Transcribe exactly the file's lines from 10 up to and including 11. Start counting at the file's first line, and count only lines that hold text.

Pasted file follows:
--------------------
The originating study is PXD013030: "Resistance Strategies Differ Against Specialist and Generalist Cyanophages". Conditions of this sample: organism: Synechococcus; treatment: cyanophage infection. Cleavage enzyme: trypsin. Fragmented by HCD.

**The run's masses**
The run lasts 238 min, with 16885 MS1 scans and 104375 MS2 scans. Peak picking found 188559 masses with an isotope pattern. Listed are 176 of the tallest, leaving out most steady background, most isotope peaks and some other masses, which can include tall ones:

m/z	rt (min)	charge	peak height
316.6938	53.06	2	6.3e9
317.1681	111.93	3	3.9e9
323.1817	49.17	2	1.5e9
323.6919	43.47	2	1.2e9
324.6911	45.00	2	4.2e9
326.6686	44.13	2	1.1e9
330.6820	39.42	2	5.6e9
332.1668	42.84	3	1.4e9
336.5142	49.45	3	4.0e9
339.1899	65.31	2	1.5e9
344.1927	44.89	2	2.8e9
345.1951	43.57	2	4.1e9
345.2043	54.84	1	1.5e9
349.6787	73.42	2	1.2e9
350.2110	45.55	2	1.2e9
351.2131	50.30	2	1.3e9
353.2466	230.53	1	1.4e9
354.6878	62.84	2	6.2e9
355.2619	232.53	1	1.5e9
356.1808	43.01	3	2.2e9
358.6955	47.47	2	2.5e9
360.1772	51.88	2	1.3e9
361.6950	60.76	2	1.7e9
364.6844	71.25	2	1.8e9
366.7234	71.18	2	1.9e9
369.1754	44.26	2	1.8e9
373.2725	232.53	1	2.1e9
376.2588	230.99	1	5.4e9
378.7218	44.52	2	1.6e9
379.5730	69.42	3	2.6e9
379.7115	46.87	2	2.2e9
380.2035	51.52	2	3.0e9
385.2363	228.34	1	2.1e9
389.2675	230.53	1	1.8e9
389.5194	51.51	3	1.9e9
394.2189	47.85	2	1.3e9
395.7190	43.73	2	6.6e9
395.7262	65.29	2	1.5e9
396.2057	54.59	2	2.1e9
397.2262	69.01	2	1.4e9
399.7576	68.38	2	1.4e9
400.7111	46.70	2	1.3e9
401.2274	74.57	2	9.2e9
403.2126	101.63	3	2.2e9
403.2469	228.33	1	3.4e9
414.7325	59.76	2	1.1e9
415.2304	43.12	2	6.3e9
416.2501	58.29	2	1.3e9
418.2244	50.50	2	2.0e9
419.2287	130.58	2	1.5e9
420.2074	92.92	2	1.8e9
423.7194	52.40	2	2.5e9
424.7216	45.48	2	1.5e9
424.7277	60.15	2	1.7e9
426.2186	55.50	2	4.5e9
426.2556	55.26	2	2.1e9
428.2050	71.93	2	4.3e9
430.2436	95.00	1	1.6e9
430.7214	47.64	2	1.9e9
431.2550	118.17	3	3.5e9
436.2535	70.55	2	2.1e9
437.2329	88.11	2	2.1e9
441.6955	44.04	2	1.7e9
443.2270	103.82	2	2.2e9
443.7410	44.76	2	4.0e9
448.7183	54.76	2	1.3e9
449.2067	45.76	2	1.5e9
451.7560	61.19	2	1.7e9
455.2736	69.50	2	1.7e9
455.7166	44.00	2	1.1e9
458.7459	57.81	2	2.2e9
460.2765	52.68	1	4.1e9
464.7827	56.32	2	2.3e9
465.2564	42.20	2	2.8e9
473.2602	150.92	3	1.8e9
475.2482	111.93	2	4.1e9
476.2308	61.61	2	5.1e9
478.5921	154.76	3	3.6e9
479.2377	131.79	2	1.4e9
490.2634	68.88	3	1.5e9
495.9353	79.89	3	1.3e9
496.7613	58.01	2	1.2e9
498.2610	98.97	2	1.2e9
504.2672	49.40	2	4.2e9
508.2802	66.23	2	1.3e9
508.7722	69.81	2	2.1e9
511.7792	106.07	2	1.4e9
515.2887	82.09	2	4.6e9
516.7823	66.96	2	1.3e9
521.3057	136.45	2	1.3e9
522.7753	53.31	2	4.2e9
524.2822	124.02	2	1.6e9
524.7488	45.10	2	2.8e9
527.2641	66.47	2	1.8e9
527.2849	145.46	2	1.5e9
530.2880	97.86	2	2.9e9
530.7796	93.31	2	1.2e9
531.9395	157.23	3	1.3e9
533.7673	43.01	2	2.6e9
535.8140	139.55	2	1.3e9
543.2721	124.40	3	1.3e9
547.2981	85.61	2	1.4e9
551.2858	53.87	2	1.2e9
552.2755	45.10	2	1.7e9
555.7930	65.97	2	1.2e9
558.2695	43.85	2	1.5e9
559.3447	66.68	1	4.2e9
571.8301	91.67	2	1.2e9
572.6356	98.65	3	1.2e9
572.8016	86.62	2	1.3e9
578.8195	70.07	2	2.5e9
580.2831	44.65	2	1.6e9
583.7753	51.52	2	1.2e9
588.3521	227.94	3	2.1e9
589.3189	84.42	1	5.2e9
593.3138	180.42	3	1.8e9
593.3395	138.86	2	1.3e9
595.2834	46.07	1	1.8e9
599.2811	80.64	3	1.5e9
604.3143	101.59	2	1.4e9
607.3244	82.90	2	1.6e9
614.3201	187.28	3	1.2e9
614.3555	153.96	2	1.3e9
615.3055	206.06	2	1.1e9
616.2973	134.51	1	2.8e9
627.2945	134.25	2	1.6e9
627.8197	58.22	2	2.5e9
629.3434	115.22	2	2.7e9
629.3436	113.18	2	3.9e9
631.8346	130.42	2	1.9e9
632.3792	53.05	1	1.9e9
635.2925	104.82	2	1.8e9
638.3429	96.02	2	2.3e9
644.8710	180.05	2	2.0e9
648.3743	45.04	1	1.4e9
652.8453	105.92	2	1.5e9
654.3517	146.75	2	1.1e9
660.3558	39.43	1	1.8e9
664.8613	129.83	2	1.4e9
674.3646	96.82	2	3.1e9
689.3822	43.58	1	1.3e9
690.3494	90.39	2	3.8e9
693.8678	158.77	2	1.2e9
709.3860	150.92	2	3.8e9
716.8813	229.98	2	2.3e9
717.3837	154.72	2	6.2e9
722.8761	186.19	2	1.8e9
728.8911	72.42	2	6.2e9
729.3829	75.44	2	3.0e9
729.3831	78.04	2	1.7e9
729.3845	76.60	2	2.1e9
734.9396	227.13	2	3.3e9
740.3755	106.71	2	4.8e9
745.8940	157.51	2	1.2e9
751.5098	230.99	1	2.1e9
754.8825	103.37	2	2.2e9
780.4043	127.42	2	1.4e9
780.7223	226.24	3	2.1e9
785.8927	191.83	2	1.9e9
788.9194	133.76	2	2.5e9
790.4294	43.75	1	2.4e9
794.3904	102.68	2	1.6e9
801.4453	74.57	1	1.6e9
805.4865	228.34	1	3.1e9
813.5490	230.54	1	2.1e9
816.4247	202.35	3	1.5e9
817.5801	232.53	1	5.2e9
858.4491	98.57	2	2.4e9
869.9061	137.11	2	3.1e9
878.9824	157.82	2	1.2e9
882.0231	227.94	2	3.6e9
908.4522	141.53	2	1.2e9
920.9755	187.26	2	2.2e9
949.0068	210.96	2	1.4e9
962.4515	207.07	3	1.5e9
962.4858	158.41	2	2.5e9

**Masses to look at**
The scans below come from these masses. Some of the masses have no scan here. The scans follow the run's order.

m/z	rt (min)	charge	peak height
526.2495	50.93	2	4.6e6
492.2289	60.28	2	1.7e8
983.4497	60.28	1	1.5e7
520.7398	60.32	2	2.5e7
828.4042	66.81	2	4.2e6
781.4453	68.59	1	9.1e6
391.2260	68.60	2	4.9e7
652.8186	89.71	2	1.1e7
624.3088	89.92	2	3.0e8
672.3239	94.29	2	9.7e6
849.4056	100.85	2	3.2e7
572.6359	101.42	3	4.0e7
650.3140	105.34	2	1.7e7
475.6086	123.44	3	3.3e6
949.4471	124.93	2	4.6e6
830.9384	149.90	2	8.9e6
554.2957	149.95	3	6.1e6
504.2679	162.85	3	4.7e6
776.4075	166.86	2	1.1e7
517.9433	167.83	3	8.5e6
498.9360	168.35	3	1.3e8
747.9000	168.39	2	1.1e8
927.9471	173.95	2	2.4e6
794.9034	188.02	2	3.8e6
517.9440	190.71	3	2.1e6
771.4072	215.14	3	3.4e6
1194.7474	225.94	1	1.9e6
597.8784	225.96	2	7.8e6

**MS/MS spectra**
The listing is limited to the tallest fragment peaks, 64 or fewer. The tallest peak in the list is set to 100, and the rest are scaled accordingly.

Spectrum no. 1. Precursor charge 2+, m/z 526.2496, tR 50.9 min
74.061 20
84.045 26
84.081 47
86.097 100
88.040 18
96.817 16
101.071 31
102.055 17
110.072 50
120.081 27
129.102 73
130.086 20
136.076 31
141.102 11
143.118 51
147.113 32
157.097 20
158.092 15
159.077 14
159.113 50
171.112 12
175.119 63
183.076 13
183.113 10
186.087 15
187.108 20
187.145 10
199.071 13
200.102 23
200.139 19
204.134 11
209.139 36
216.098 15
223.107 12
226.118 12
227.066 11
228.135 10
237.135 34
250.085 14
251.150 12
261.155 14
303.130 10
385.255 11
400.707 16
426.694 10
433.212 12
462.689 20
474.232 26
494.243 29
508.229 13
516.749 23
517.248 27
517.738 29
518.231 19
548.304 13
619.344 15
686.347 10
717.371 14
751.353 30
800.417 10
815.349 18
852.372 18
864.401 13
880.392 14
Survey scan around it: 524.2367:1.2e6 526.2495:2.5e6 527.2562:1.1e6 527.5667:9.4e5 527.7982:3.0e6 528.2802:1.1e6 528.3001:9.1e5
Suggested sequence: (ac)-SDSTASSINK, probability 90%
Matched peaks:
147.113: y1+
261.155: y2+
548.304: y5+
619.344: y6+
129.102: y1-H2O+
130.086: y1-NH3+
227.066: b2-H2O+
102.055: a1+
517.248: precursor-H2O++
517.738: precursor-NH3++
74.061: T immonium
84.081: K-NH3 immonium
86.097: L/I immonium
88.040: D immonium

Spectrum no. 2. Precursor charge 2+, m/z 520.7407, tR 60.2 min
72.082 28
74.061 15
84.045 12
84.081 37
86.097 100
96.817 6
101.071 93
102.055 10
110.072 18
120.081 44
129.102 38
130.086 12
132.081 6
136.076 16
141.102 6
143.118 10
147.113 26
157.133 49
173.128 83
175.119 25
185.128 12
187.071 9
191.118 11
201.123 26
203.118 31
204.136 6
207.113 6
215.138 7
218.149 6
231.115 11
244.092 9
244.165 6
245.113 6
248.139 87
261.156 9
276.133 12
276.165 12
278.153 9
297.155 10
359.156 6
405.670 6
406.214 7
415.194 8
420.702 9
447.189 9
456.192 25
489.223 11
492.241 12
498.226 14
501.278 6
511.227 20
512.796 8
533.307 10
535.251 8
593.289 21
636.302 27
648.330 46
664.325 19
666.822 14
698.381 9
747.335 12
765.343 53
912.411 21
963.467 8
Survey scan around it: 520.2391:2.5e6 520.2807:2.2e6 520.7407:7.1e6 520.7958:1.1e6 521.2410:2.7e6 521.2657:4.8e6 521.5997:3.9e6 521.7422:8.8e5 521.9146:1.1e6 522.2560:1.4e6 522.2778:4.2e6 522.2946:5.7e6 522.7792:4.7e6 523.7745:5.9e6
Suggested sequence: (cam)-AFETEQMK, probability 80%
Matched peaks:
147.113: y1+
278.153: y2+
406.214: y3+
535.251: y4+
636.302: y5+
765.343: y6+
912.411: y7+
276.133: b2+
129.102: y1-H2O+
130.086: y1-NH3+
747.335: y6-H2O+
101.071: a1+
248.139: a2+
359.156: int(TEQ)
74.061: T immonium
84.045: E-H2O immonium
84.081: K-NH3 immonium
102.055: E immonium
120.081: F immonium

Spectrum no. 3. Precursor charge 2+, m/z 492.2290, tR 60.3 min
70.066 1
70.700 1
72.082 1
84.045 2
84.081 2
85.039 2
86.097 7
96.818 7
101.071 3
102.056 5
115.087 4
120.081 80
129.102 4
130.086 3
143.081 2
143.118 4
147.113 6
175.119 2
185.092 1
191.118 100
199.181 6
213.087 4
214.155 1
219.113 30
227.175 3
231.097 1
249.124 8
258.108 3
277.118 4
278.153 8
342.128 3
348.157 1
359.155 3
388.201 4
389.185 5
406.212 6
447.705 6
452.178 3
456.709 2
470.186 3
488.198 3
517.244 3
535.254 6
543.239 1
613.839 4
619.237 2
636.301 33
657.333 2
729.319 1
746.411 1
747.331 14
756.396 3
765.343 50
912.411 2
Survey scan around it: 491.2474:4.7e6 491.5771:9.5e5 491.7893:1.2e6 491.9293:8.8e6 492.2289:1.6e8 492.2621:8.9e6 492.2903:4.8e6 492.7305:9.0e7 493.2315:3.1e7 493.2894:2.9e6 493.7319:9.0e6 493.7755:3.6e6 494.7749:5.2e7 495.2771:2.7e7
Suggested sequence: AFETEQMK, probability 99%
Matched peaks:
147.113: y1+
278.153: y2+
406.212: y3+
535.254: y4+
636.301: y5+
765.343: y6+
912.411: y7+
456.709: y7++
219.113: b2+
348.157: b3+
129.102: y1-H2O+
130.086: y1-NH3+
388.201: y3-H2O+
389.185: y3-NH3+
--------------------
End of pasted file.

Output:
326.6686	44.13	2	1.1e9
330.6820	39.42	2	5.6e9